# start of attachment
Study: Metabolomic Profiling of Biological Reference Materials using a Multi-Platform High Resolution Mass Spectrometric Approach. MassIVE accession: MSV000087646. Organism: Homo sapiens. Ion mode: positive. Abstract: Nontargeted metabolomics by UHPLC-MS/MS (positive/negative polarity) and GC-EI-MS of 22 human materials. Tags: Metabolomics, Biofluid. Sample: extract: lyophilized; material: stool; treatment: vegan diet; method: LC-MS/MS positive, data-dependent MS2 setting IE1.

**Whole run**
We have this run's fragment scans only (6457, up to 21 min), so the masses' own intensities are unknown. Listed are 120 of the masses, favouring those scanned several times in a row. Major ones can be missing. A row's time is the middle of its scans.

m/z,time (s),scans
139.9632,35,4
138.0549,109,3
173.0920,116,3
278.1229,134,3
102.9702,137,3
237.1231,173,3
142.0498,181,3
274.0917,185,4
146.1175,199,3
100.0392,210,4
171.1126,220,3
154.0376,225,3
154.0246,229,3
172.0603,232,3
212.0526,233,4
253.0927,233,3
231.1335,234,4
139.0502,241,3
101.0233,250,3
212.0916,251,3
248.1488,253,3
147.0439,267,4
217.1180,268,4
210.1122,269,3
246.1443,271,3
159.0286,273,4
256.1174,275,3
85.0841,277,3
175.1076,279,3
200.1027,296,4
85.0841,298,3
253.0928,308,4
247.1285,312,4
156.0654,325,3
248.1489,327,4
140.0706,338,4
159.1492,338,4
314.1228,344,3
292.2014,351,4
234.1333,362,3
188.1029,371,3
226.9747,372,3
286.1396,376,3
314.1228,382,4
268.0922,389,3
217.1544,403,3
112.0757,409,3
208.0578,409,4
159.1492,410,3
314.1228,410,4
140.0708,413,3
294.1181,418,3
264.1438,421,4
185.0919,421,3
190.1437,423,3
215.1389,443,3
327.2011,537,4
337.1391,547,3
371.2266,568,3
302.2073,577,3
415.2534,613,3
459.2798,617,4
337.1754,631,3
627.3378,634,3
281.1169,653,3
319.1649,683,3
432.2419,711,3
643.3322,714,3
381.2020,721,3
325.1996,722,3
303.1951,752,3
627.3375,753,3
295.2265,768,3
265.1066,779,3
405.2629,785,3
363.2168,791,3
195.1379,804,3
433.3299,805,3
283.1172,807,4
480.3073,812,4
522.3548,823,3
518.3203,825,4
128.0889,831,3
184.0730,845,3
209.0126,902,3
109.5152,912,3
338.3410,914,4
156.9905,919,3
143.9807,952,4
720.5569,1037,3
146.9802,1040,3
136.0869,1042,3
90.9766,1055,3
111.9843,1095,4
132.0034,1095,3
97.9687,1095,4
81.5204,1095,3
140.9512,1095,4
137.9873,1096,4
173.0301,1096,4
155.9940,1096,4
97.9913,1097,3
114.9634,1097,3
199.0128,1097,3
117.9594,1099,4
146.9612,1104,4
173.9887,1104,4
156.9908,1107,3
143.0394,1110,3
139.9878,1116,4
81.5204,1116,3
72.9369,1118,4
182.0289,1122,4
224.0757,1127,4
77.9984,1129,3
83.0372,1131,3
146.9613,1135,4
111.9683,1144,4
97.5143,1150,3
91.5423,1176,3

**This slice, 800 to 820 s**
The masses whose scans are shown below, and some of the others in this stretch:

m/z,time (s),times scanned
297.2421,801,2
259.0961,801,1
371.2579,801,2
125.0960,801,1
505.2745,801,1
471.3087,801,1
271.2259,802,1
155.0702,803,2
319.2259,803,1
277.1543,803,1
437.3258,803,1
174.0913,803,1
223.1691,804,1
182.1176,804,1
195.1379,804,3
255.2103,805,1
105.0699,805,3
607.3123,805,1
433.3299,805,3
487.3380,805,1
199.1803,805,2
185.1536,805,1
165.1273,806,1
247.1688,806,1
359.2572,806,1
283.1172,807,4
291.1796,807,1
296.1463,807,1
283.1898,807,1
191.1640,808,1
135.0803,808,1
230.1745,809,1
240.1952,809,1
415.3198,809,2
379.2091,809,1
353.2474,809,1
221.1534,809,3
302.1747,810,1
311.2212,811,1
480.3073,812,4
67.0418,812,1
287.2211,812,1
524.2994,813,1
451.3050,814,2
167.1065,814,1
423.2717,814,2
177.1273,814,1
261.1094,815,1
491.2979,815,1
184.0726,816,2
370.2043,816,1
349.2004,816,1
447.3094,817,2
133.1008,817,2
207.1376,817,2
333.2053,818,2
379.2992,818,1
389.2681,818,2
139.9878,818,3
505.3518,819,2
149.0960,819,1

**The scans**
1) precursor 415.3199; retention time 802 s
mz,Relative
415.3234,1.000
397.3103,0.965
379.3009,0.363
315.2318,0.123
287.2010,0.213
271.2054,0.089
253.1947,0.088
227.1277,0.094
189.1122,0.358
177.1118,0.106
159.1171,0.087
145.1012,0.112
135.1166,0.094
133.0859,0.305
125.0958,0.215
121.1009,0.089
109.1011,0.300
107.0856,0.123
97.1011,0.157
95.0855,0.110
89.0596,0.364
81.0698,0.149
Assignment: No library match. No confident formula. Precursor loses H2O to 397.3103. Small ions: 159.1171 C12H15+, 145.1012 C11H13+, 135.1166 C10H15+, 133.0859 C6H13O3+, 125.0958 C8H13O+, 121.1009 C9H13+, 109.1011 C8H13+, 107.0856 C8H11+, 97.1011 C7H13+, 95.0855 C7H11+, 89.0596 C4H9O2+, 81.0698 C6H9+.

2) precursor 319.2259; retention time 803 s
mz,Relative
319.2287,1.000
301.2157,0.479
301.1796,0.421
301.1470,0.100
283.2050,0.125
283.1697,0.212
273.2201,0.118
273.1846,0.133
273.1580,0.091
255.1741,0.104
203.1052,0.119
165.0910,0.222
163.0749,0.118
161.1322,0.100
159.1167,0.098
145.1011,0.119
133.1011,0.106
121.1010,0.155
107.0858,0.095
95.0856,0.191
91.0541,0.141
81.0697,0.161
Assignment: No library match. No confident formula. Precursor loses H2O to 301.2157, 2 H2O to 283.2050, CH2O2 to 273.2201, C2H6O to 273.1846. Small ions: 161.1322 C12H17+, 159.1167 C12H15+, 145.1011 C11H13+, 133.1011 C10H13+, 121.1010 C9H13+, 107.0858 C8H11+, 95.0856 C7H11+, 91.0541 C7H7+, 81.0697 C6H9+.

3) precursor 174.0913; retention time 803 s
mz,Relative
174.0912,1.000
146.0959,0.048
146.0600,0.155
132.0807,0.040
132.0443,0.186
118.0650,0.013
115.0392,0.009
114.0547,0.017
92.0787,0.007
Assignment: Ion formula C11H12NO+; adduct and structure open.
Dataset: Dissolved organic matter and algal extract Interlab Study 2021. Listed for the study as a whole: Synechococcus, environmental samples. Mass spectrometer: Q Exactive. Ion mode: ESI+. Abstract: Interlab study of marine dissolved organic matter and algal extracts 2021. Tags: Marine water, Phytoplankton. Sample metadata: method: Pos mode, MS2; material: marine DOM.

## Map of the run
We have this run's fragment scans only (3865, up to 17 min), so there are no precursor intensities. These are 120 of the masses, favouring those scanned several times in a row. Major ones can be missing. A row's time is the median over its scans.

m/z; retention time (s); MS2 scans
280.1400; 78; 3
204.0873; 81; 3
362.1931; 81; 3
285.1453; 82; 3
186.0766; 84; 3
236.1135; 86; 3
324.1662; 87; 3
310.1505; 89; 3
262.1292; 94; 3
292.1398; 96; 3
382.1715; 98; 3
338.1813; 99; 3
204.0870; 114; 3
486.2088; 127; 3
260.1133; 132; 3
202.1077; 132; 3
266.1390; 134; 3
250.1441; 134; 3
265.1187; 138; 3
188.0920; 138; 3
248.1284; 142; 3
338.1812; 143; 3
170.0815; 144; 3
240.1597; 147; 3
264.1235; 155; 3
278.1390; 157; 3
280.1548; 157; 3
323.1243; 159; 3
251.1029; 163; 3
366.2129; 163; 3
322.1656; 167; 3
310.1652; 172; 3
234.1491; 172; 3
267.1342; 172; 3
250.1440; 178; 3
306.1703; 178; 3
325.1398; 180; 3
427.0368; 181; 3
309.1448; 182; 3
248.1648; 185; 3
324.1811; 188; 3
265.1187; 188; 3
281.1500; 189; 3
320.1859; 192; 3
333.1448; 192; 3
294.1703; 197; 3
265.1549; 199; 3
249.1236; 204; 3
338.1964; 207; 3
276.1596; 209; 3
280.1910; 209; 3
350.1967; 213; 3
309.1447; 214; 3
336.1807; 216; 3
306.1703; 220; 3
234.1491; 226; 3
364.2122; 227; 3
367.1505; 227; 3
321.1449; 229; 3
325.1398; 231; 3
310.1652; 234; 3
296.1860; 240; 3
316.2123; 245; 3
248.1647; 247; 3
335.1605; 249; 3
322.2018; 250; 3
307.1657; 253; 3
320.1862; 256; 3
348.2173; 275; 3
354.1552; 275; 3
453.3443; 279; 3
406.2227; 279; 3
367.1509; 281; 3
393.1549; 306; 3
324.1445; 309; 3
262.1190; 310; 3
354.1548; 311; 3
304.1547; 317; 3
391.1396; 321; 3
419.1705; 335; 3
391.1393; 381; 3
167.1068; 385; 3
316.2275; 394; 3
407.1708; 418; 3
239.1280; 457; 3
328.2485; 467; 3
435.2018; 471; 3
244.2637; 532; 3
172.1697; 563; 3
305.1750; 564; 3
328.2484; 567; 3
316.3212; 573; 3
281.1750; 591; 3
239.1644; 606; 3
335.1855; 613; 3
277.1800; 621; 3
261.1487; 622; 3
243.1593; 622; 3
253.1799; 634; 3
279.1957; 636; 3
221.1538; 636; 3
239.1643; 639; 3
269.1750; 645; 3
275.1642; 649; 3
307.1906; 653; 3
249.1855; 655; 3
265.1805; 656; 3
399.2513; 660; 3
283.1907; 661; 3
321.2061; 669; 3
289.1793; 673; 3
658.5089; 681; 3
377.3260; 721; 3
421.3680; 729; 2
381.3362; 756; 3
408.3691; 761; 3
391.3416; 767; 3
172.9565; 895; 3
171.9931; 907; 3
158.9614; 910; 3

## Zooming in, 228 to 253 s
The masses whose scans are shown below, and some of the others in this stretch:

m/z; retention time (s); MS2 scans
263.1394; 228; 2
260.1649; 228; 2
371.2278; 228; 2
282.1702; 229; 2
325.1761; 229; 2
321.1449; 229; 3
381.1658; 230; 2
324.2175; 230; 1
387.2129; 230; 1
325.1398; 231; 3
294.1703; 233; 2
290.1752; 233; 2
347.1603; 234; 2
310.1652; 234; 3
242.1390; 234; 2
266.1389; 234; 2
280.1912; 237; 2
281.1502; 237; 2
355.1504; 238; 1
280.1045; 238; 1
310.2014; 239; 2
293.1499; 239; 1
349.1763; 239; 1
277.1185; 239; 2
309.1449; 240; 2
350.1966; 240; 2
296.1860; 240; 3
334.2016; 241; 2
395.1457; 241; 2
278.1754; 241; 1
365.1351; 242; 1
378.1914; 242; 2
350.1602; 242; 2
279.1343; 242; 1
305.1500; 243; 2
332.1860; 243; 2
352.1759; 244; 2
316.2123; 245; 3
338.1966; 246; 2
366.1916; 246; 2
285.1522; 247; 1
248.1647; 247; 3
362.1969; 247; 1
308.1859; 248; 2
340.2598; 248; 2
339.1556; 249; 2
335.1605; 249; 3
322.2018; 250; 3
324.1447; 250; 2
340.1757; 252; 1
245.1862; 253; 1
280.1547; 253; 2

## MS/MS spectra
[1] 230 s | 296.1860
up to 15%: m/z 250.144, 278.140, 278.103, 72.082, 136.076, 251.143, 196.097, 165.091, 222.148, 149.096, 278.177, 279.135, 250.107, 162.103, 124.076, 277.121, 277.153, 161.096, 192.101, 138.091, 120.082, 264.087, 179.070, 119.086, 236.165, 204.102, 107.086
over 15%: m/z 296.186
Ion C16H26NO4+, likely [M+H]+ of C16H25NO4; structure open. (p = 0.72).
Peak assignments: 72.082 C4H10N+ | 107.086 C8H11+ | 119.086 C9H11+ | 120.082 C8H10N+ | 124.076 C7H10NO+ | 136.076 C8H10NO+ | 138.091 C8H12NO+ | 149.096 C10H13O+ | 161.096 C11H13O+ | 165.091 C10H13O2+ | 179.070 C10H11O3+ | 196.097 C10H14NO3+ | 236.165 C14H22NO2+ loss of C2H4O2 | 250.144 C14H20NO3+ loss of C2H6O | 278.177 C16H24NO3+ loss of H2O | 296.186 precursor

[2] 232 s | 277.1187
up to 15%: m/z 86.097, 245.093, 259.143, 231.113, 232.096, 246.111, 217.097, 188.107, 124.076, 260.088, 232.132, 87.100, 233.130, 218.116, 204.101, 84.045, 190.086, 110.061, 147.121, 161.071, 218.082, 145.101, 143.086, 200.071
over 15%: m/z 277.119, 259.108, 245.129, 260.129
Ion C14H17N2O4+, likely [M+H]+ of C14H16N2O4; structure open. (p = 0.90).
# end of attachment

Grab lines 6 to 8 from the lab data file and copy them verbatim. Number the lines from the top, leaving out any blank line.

138.0549,109,3
173.0920,116,3
278.1229,134,3